Upcoming Versa update offers a glimpse of a post-Google Fitbit OS

Fitbit is rolling out a number of new features designed to make your Versa more like a smartwatch.

fitbit os 4.1 versa
Fitbit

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It’s going to be a while before the Fitbit-Google partnership results in anything tangible, but in the meantime Fitbit is continuing to refine its wearable vision. The company announced Wednesday that it will be rolling out the Fitbit OS 4.1 update in December, and it brings a bunch of new features that prime the Versa for an inevitable Wear OS merger.

The biggest change is also the most visible: the clock face. Fitbit is finally adding the ability to store extra faces on the watch, so you don’t need to visit the app on your phone every time you want to change the look. Fitbit will now let users store up to five faces on their watch, and a new rating system will make it easier to find quality clocks from the 4,000-plus faces available in the gallery.

Versa 2 users will also have three new always-on faces to choose from, incuding color options for the first time, that offer “full health and fitness stats, with faster transitions between always-on and active views.” Fitbit says the new faces will still get two-plus days of battery life.

Fitbit is already the industry leader when it comes to sleep tracking, but with OS 4.1, it’s putting more focus on waking up. A new Smart Wake feature will intelligently decide when to start waking you for your alarm so you won’t be jolted out of a deep sleep by your Versa. Now you’ll be able to set silent on-device alarms that can wake you “with subtle vibrations at an optimal time in your sleep cycle so you can start your day feeling more refreshed.” And Fitbit will also be delivering your nightly Sleep Score to your wrist so you can quickly get a complete picture of your night’s rest each morning.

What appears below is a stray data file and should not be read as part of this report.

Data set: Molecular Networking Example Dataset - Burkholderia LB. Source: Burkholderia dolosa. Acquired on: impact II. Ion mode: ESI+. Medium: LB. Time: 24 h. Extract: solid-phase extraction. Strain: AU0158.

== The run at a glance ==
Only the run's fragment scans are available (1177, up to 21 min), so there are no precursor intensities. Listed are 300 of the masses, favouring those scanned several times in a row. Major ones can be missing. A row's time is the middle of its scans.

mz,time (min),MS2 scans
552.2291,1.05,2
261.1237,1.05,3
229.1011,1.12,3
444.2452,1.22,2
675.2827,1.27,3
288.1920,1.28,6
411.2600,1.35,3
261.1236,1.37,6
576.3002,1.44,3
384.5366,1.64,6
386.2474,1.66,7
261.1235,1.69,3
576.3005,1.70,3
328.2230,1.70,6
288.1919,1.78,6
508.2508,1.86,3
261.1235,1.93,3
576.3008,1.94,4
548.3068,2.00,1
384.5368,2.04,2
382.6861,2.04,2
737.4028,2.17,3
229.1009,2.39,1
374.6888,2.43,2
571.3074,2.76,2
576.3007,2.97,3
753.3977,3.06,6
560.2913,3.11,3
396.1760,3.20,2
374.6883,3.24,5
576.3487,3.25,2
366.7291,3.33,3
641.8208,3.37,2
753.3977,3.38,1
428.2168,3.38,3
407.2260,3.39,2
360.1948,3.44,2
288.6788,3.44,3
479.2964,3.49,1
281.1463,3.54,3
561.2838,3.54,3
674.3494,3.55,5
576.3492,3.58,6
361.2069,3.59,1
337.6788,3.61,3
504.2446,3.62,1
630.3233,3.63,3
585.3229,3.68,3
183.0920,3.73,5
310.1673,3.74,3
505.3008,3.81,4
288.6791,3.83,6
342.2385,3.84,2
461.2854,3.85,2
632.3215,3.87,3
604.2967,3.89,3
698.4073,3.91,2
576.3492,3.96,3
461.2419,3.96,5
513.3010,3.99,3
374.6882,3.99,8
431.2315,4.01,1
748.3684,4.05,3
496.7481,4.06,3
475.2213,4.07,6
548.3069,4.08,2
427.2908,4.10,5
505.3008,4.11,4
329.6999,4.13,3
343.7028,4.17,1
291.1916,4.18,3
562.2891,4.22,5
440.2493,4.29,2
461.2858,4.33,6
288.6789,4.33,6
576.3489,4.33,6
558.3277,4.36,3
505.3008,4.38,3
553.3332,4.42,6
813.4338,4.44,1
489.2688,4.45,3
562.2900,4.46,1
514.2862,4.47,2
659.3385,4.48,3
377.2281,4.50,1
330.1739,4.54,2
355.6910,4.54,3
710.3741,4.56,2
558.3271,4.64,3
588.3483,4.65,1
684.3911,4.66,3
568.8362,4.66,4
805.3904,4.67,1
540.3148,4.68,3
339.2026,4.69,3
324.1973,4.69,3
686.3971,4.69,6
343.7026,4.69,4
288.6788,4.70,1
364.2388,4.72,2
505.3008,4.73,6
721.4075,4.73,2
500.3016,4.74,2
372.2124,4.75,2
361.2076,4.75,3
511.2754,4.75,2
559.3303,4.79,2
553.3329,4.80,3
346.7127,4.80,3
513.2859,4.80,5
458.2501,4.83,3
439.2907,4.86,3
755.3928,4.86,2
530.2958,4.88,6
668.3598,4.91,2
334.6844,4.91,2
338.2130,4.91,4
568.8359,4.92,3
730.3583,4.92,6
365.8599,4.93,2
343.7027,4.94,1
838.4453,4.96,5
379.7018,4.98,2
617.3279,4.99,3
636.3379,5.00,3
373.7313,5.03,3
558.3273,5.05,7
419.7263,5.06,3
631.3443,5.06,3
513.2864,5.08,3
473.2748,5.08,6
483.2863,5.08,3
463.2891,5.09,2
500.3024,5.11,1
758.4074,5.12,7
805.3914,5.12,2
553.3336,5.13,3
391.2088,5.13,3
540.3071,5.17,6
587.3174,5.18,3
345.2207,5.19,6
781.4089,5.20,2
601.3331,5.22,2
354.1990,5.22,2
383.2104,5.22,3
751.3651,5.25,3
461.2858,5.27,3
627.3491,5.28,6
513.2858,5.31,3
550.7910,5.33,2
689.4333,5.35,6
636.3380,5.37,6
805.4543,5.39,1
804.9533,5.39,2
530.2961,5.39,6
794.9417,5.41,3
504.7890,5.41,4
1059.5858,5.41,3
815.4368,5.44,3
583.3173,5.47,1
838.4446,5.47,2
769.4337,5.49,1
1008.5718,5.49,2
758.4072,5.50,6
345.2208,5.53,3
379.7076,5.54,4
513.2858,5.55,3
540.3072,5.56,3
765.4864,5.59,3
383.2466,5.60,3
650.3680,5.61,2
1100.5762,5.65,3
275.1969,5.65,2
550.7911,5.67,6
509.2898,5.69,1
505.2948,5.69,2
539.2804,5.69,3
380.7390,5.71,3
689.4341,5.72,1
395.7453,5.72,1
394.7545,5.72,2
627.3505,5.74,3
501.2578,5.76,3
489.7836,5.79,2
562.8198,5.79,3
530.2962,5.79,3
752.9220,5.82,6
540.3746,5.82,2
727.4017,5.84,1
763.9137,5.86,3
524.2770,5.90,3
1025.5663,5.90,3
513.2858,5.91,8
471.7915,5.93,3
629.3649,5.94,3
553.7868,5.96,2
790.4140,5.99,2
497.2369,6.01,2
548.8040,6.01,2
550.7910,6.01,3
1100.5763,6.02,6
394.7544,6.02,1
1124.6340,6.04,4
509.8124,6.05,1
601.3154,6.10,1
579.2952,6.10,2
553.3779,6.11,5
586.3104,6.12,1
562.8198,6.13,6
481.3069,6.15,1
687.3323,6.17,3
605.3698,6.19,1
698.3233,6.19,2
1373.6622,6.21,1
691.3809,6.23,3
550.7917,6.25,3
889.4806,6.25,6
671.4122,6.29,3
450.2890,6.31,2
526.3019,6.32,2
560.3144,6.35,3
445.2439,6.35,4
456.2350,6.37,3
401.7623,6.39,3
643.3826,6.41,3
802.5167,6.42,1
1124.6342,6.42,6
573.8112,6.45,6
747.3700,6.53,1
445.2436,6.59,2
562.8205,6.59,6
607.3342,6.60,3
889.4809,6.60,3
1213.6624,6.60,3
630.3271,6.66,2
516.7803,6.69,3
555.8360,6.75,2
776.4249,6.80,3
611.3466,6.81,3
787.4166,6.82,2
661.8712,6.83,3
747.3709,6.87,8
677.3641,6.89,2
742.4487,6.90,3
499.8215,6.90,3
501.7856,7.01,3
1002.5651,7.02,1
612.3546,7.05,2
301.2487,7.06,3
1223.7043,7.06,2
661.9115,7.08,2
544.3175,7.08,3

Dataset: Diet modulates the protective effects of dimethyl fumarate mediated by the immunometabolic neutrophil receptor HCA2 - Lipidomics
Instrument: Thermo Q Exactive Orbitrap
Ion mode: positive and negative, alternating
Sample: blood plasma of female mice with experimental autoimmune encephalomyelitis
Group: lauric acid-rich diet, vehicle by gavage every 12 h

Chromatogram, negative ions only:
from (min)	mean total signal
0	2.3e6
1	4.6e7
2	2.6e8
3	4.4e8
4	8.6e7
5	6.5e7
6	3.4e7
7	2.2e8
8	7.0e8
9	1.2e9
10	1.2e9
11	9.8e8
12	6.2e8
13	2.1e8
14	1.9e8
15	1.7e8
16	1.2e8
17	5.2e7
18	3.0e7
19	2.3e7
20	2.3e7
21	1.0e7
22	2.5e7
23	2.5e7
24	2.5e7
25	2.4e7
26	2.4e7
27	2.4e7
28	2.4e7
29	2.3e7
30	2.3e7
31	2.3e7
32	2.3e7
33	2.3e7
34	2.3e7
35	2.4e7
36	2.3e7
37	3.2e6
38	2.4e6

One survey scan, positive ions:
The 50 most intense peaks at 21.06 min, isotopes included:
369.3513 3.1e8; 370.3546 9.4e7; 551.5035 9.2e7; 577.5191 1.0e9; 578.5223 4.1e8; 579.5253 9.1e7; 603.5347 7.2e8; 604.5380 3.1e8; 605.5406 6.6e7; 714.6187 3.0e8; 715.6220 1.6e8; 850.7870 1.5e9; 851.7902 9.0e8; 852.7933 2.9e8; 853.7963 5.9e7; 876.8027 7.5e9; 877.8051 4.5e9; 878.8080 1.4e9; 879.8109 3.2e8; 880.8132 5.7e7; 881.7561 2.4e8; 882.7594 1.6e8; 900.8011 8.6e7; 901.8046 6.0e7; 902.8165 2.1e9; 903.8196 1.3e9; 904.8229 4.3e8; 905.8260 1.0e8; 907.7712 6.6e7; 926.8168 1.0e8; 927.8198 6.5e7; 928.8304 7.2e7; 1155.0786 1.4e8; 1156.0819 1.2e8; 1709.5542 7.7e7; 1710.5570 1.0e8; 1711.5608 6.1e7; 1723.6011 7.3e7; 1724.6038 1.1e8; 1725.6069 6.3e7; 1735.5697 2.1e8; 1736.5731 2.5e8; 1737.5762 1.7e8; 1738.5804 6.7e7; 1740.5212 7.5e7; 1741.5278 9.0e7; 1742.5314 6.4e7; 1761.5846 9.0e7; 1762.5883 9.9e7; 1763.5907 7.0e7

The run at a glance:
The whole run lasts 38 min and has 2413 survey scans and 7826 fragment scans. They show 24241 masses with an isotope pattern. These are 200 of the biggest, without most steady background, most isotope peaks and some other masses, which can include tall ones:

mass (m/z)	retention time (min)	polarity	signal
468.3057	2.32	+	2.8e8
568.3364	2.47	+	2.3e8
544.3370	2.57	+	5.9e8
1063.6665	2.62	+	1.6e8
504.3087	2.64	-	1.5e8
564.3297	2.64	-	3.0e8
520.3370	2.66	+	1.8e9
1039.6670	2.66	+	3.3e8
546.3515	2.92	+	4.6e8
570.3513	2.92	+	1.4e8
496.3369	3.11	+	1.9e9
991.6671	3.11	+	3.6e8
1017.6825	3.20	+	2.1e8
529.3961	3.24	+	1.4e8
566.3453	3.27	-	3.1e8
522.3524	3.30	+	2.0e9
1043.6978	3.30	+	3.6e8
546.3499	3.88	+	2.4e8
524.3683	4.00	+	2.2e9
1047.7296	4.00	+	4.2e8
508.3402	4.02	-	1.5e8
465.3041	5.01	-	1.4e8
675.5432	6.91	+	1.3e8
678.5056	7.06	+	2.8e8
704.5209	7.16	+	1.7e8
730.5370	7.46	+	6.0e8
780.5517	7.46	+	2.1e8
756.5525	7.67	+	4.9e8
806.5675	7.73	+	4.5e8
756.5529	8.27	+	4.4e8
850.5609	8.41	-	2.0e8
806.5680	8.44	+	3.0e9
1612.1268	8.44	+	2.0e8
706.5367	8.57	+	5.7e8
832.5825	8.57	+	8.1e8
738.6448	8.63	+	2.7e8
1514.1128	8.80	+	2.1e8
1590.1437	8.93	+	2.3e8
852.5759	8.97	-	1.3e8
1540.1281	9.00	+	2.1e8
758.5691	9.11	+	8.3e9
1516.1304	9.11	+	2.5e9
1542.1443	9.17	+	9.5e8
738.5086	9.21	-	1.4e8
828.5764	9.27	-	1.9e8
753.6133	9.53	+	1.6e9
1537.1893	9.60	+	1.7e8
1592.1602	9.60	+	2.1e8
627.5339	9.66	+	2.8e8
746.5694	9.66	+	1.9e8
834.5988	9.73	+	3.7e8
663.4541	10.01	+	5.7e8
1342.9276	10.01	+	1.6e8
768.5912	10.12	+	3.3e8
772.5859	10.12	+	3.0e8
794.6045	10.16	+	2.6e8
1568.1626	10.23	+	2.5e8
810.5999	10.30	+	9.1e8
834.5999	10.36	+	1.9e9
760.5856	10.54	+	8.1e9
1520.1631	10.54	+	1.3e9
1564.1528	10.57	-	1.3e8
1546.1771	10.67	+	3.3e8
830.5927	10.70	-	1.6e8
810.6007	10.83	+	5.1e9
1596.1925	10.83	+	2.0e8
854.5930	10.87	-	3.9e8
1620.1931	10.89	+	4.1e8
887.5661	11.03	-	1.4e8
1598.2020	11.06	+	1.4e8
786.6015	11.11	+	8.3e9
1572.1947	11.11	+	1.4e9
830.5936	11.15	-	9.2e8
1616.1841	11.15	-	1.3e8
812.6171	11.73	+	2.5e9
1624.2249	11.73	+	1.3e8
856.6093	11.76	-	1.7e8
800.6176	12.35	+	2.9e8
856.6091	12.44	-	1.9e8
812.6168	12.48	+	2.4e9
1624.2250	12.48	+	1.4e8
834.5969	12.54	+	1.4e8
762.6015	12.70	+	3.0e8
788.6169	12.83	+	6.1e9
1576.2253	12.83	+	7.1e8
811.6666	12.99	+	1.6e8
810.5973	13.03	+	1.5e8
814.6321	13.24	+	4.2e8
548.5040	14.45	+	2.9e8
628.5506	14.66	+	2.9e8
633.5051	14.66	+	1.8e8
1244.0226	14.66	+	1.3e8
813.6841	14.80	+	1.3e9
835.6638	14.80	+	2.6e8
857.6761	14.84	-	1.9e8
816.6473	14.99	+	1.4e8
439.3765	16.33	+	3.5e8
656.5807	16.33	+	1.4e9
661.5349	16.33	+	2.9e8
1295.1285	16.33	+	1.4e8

fitbit versa 2 always on display Ben Patterson/IDG

There will be new always-on displap options in OS 4.1.

Also new is an Agenda app that “will help you take on the day to live your best life and help manage your daily schedule on-the-go.” Depending on your platform, it will pull from your calendar and display upcoming appointments, so you won’t need to fuss with a new scheduling app. You'll also now be able to ask Alexa to start a workout without first entering the Fitbit skill.

Battery and personal health

Fitbit has also managed to push battery life to greater than six days thanks to new battery-saving features. While the Versa 2 is already able to eke out around 5 days of continuous wear, Fitbit has added a new battery saver into OS 4.1 that automatically kicks in when the battery reaches 8 percent remaining. Like other smartwatches, it will “disable select features” to maximize the remaining battery.

On the fitness front, Fitbit has tweaked its PurePulse algorithm to “deliver the best heart rate tracking experience yet on a Fitbit device to Versa 2.” Fitbit says the “highly innovative” algorithm was designed in-house, and “uses machine learning to recognize the unique signature of heart rate in the optical sensor, leading to higher accuracy overall.”

There are also changes coming to Fitbit’s new Premium subscription service, which is available for $10 a month or $80 a year. A new wellness report, which was developed “with a variety of clinicians and incorporates feedback from leading medical professionals from UCLA and UCSF,” offers “an in-depth analysis of your Fitbit activity, sleep, heart rate and weight trend data for the previous 30 days or past year.” There will also be new programs and workouts and a dedicated “Mindfulness” section devoted to meditation and relaxation.”

Fitbit OS 4.1 will roll out to the Versa family of smartwatches and the Ionic during the first week of December.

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